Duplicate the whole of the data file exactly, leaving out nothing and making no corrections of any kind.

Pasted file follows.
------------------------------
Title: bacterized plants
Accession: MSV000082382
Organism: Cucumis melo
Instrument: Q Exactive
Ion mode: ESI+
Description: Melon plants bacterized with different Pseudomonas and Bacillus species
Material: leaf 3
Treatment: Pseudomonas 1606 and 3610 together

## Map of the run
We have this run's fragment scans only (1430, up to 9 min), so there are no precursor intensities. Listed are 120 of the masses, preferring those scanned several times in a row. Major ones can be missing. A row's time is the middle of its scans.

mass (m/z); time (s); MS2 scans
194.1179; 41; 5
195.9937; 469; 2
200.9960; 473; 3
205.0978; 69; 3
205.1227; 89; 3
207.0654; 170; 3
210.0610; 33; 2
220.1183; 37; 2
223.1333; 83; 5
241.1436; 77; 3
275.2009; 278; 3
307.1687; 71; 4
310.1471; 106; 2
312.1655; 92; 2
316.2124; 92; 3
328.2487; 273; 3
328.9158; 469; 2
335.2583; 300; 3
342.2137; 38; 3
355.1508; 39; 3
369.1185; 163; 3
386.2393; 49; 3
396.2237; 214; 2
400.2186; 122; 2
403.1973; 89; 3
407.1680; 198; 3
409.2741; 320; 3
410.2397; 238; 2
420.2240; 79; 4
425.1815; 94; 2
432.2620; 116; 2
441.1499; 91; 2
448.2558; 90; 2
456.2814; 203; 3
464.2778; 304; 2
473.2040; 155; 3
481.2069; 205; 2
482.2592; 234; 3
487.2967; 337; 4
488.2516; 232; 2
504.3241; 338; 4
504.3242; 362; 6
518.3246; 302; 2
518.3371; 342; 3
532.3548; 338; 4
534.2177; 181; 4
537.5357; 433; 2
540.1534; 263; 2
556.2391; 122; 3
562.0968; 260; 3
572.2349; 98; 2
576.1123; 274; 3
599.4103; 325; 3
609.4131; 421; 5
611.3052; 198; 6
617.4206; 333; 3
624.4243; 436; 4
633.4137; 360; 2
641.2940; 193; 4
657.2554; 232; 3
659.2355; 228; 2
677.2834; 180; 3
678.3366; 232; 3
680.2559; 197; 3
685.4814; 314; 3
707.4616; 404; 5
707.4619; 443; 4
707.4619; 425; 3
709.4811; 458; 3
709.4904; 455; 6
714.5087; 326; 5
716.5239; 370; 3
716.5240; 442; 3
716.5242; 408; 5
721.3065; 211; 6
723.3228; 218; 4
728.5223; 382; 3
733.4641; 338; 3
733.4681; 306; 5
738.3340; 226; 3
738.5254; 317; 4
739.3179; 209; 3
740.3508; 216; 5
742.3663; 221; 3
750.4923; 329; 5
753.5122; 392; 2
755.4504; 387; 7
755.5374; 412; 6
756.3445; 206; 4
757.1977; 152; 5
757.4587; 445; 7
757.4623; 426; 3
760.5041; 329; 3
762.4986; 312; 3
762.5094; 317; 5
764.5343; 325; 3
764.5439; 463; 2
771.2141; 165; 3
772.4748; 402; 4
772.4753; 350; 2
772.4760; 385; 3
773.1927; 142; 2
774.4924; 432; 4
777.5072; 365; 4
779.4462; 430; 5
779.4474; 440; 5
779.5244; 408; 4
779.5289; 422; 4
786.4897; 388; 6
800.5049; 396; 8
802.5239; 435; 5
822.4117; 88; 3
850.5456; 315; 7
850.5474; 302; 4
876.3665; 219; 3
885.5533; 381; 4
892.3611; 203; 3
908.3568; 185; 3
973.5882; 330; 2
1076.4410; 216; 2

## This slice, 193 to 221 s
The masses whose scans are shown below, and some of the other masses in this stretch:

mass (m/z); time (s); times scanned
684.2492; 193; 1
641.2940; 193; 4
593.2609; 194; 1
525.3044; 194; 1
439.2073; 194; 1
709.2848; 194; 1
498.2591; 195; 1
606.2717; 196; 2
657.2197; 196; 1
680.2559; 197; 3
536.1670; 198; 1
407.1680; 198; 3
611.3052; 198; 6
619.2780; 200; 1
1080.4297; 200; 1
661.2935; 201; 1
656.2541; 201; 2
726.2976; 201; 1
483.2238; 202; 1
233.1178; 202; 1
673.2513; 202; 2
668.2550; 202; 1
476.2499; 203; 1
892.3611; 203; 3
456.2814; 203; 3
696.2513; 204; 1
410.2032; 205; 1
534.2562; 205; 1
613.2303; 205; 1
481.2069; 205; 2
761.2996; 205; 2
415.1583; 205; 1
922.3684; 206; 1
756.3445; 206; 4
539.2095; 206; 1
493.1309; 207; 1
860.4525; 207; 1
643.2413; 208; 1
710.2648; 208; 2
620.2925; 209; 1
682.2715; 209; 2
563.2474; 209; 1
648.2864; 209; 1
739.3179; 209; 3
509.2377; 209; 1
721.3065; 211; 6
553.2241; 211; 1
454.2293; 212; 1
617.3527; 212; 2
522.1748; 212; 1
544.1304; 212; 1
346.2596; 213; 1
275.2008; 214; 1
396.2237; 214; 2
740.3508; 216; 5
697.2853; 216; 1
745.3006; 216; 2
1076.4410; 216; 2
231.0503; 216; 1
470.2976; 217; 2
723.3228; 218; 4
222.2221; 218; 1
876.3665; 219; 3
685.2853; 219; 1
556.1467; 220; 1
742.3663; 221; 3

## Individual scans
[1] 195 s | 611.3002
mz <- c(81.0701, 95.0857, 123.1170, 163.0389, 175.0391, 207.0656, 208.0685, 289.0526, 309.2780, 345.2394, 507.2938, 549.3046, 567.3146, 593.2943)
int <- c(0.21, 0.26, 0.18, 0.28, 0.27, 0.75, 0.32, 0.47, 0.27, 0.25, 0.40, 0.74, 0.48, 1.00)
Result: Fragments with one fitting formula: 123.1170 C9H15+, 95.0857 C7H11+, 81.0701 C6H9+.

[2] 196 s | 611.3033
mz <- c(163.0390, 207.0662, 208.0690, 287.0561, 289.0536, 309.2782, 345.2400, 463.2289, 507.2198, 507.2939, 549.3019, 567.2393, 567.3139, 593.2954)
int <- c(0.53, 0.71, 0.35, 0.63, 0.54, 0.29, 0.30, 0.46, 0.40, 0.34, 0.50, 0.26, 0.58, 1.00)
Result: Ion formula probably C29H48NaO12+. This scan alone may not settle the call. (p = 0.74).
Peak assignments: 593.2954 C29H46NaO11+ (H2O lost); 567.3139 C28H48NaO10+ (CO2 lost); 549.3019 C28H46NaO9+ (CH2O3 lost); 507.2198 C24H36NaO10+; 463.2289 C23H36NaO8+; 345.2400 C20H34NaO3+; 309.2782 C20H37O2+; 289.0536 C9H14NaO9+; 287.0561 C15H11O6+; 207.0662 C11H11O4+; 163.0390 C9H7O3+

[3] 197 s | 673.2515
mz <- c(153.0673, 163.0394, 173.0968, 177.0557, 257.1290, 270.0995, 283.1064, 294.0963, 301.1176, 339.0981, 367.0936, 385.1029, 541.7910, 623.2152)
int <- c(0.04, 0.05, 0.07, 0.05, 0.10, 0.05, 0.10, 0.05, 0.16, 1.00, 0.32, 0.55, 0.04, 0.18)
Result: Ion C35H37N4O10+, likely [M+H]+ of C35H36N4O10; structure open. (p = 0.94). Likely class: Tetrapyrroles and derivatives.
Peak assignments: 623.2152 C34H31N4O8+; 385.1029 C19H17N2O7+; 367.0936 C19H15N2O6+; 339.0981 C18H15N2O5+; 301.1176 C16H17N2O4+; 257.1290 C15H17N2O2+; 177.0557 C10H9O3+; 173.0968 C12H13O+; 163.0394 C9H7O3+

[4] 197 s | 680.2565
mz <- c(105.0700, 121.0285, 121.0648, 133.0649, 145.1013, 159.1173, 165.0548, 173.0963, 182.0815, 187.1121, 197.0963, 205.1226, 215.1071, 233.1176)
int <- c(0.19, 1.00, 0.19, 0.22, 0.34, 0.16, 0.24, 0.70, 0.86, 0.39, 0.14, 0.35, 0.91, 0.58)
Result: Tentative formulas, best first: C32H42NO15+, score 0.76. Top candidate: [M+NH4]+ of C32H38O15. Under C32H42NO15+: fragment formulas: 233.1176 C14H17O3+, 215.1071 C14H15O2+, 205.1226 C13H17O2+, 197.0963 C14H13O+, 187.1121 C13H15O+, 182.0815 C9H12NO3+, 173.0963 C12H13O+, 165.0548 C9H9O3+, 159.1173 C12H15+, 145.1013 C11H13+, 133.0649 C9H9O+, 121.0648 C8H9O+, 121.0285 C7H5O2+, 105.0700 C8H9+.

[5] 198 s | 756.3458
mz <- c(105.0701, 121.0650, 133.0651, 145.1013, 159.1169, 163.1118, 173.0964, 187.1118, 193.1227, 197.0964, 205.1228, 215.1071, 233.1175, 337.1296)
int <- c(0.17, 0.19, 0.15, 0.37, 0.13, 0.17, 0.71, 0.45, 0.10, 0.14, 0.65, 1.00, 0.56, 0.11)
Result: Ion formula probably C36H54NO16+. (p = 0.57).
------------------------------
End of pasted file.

Title: bacterized plants
Accession: MSV000082382
Organism: Cucumis melo
Instrument: Q Exactive
Ion mode: ESI+
Description: Melon plants bacterized with different Pseudomonas and Bacillus species
Material: leaf 3
Treatment: Pseudomonas 1606 and 3610 together

## Map of the run
We have this run's fragment scans only (1430, up to 9 min), so there are no precursor intensities. Listed are 120 of the masses, preferring those scanned several times in a row. Major ones can be missing. A row's time is the middle of its scans.

mass (m/z); time (s); MS2 scans
194.1179; 41; 5
195.9937; 469; 2
200.9960; 473; 3
205.0978; 69; 3
205.1227; 89; 3
207.0654; 170; 3
210.0610; 33; 2
220.1183; 37; 2
223.1333; 83; 5
241.1436; 77; 3
275.2009; 278; 3
307.1687; 71; 4
310.1471; 106; 2
312.1655; 92; 2
316.2124; 92; 3
328.2487; 273; 3
328.9158; 469; 2
335.2583; 300; 3
342.2137; 38; 3
355.1508; 39; 3
369.1185; 163; 3
386.2393; 49; 3
396.2237; 214; 2
400.2186; 122; 2
403.1973; 89; 3
407.1680; 198; 3
409.2741; 320; 3
410.2397; 238; 2
420.2240; 79; 4
425.1815; 94; 2
432.2620; 116; 2
441.1499; 91; 2
448.2558; 90; 2
456.2814; 203; 3
464.2778; 304; 2
473.2040; 155; 3
481.2069; 205; 2
482.2592; 234; 3
487.2967; 337; 4
488.2516; 232; 2
504.3241; 338; 4
504.3242; 362; 6
518.3246; 302; 2
518.3371; 342; 3
532.3548; 338; 4
534.2177; 181; 4
537.5357; 433; 2
540.1534; 263; 2
556.2391; 122; 3
562.0968; 260; 3
572.2349; 98; 2
576.1123; 274; 3
599.4103; 325; 3
609.4131; 421; 5
611.3052; 198; 6
617.4206; 333; 3
624.4243; 436; 4
633.4137; 360; 2
641.2940; 193; 4
657.2554; 232; 3
659.2355; 228; 2
677.2834; 180; 3
678.3366; 232; 3
680.2559; 197; 3
685.4814; 314; 3
707.4616; 404; 5
707.4619; 443; 4
707.4619; 425; 3
709.4811; 458; 3
709.4904; 455; 6
714.5087; 326; 5
716.5239; 370; 3
716.5240; 442; 3
716.5242; 408; 5
721.3065; 211; 6
723.3228; 218; 4
728.5223; 382; 3
733.4641; 338; 3
733.4681; 306; 5
738.3340; 226; 3
738.5254; 317; 4
739.3179; 209; 3
740.3508; 216; 5
742.3663; 221; 3
750.4923; 329; 5
753.5122; 392; 2
755.4504; 387; 7
755.5374; 412; 6
756.3445; 206; 4
757.1977; 152; 5
757.4587; 445; 7
757.4623; 426; 3
760.5041; 329; 3
762.4986; 312; 3
762.5094; 317; 5
764.5343; 325; 3
764.5439; 463; 2
771.2141; 165; 3
772.4748; 402; 4
772.4753; 350; 2
772.4760; 385; 3
773.1927; 142; 2
774.4924; 432; 4
777.5072; 365; 4
779.4462; 430; 5
779.4474; 440; 5
779.5244; 408; 4
779.5289; 422; 4
786.4897; 388; 6
800.5049; 396; 8
802.5239; 435; 5
822.4117; 88; 3
850.5456; 315; 7
850.5474; 302; 4
876.3665; 219; 3
885.5533; 381; 4
892.3611; 203; 3
908.3568; 185; 3
973.5882; 330; 2
1076.4410; 216; 2

## This slice, 193 to 221 s
The masses whose scans are shown below, and some of the other masses in this stretch:

mass (m/z); time (s); times scanned
684.2492; 193; 1
641.2940; 193; 4
593.2609; 194; 1
525.3044; 194; 1
439.2073; 194; 1
709.2848; 194; 1
498.2591; 195; 1
606.2717; 196; 2
657.2197; 196; 1
680.2559; 197; 3
536.1670; 198; 1
407.1680; 198; 3
611.3052; 198; 6
619.2780; 200; 1
1080.4297; 200; 1
661.2935; 201; 1
656.2541; 201; 2
726.2976; 201; 1
483.2238; 202; 1
233.1178; 202; 1
673.2513; 202; 2
668.2550; 202; 1
476.2499; 203; 1
892.3611; 203; 3
456.2814; 203; 3
696.2513; 204; 1
410.2032; 205; 1
534.2562; 205; 1
613.2303; 205; 1
481.2069; 205; 2
761.2996; 205; 2
415.1583; 205; 1
922.3684; 206; 1
756.3445; 206; 4
539.2095; 206; 1
493.1309; 207; 1
860.4525; 207; 1
643.2413; 208; 1
710.2648; 208; 2
620.2925; 209; 1
682.2715; 209; 2
563.2474; 209; 1
648.2864; 209; 1
739.3179; 209; 3
509.2377; 209; 1
721.3065; 211; 6
553.2241; 211; 1
454.2293; 212; 1
617.3527; 212; 2
522.1748; 212; 1
544.1304; 212; 1
346.2596; 213; 1
275.2008; 214; 1
396.2237; 214; 2
740.3508; 216; 5
697.2853; 216; 1
745.3006; 216; 2
1076.4410; 216; 2
231.0503; 216; 1
470.2976; 217; 2
723.3228; 218; 4
222.2221; 218; 1
876.3665; 219; 3
685.2853; 219; 1
556.1467; 220; 1
742.3663; 221; 3

## Individual scans
[1] 195 s | 611.3002
mz <- c(81.0701, 95.0857, 123.1170, 163.0389, 175.0391, 207.0656, 208.0685, 289.0526, 309.2780, 345.2394, 507.2938, 549.3046, 567.3146, 593.2943)
int <- c(0.21, 0.26, 0.18, 0.28, 0.27, 0.75, 0.32, 0.47, 0.27, 0.25, 0.40, 0.74, 0.48, 1.00)
Result: Fragments with one fitting formula: 123.1170 C9H15+, 95.0857 C7H11+, 81.0701 C6H9+.

[2] 196 s | 611.3033
mz <- c(163.0390, 207.0662, 208.0690, 287.0561, 289.0536, 309.2782, 345.2400, 463.2289, 507.2198, 507.2939, 549.3019, 567.2393, 567.3139, 593.2954)
int <- c(0.53, 0.71, 0.35, 0.63, 0.54, 0.29, 0.30, 0.46, 0.40, 0.34, 0.50, 0.26, 0.58, 1.00)
Result: Ion formula probably C29H48NaO12+. This scan alone may not settle the call. (p = 0.74).
Peak assignments: 593.2954 C29H46NaO11+ (H2O lost); 567.3139 C28H48NaO10+ (CO2 lost); 549.3019 C28H46NaO9+ (CH2O3 lost); 507.2198 C24H36NaO10+; 463.2289 C23H36NaO8+; 345.2400 C20H34NaO3+; 309.2782 C20H37O2+; 289.0536 C9H14NaO9+; 287.0561 C15H11O6+; 207.0662 C11H11O4+; 163.0390 C9H7O3+

[3] 197 s | 673.2515
mz <- c(153.0673, 163.0394, 173.0968, 177.0557, 257.1290, 270.0995, 283.1064, 294.0963, 301.1176, 339.0981, 367.0936, 385.1029, 541.7910, 623.2152)
int <- c(0.04, 0.05, 0.07, 0.05, 0.10, 0.05, 0.10, 0.05, 0.16, 1.00, 0.32, 0.55, 0.04, 0.18)
Result: Ion C35H37N4O10+, likely [M+H]+ of C35H36N4O10; structure open. (p = 0.94). Likely class: Tetrapyrroles and derivatives.
Peak assignments: 623.2152 C34H31N4O8+; 385.1029 C19H17N2O7+; 367.0936 C19H15N2O6+; 339.0981 C18H15N2O5+; 301.1176 C16H17N2O4+; 257.1290 C15H17N2O2+; 177.0557 C10H9O3+; 173.0968 C12H13O+; 163.0394 C9H7O3+

[4] 197 s | 680.2565
mz <- c(105.0700, 121.0285, 121.0648, 133.0649, 145.1013, 159.1173, 165.0548, 173.0963, 182.0815, 187.1121, 197.0963, 205.1226, 215.1071, 233.1176)
int <- c(0.19, 1.00, 0.19, 0.22, 0.34, 0.16, 0.24, 0.70, 0.86, 0.39, 0.14, 0.35, 0.91, 0.58)
Result: Tentative formulas, best first: C32H42NO15+, score 0.76. Top candidate: [M+NH4]+ of C32H38O15. Under C32H42NO15+: fragment formulas: 233.1176 C14H17O3+, 215.1071 C14H15O2+, 205.1226 C13H17O2+, 197.0963 C14H13O+, 187.1121 C13H15O+, 182.0815 C9H12NO3+, 173.0963 C12H13O+, 165.0548 C9H9O3+, 159.1173 C12H15+, 145.1013 C11H13+, 133.0649 C9H9O+, 121.0648 C8H9O+, 121.0285 C7H5O2+, 105.0700 C8H9+.

[5] 198 s | 756.3458
mz <- c(105.0701, 121.0650, 133.0651, 145.1013, 159.1169, 163.1118, 173.0964, 187.1118, 193.1227, 197.0964, 205.1228, 215.1071, 233.1175, 337.1296)
int <- c(0.17, 0.19, 0.15, 0.37, 0.13, 0.17, 0.71, 0.45, 0.10, 0.14, 0.65, 1.00, 0.56, 0.11)
Result: Ion formula probably C36H54NO16+. (p = 0.57).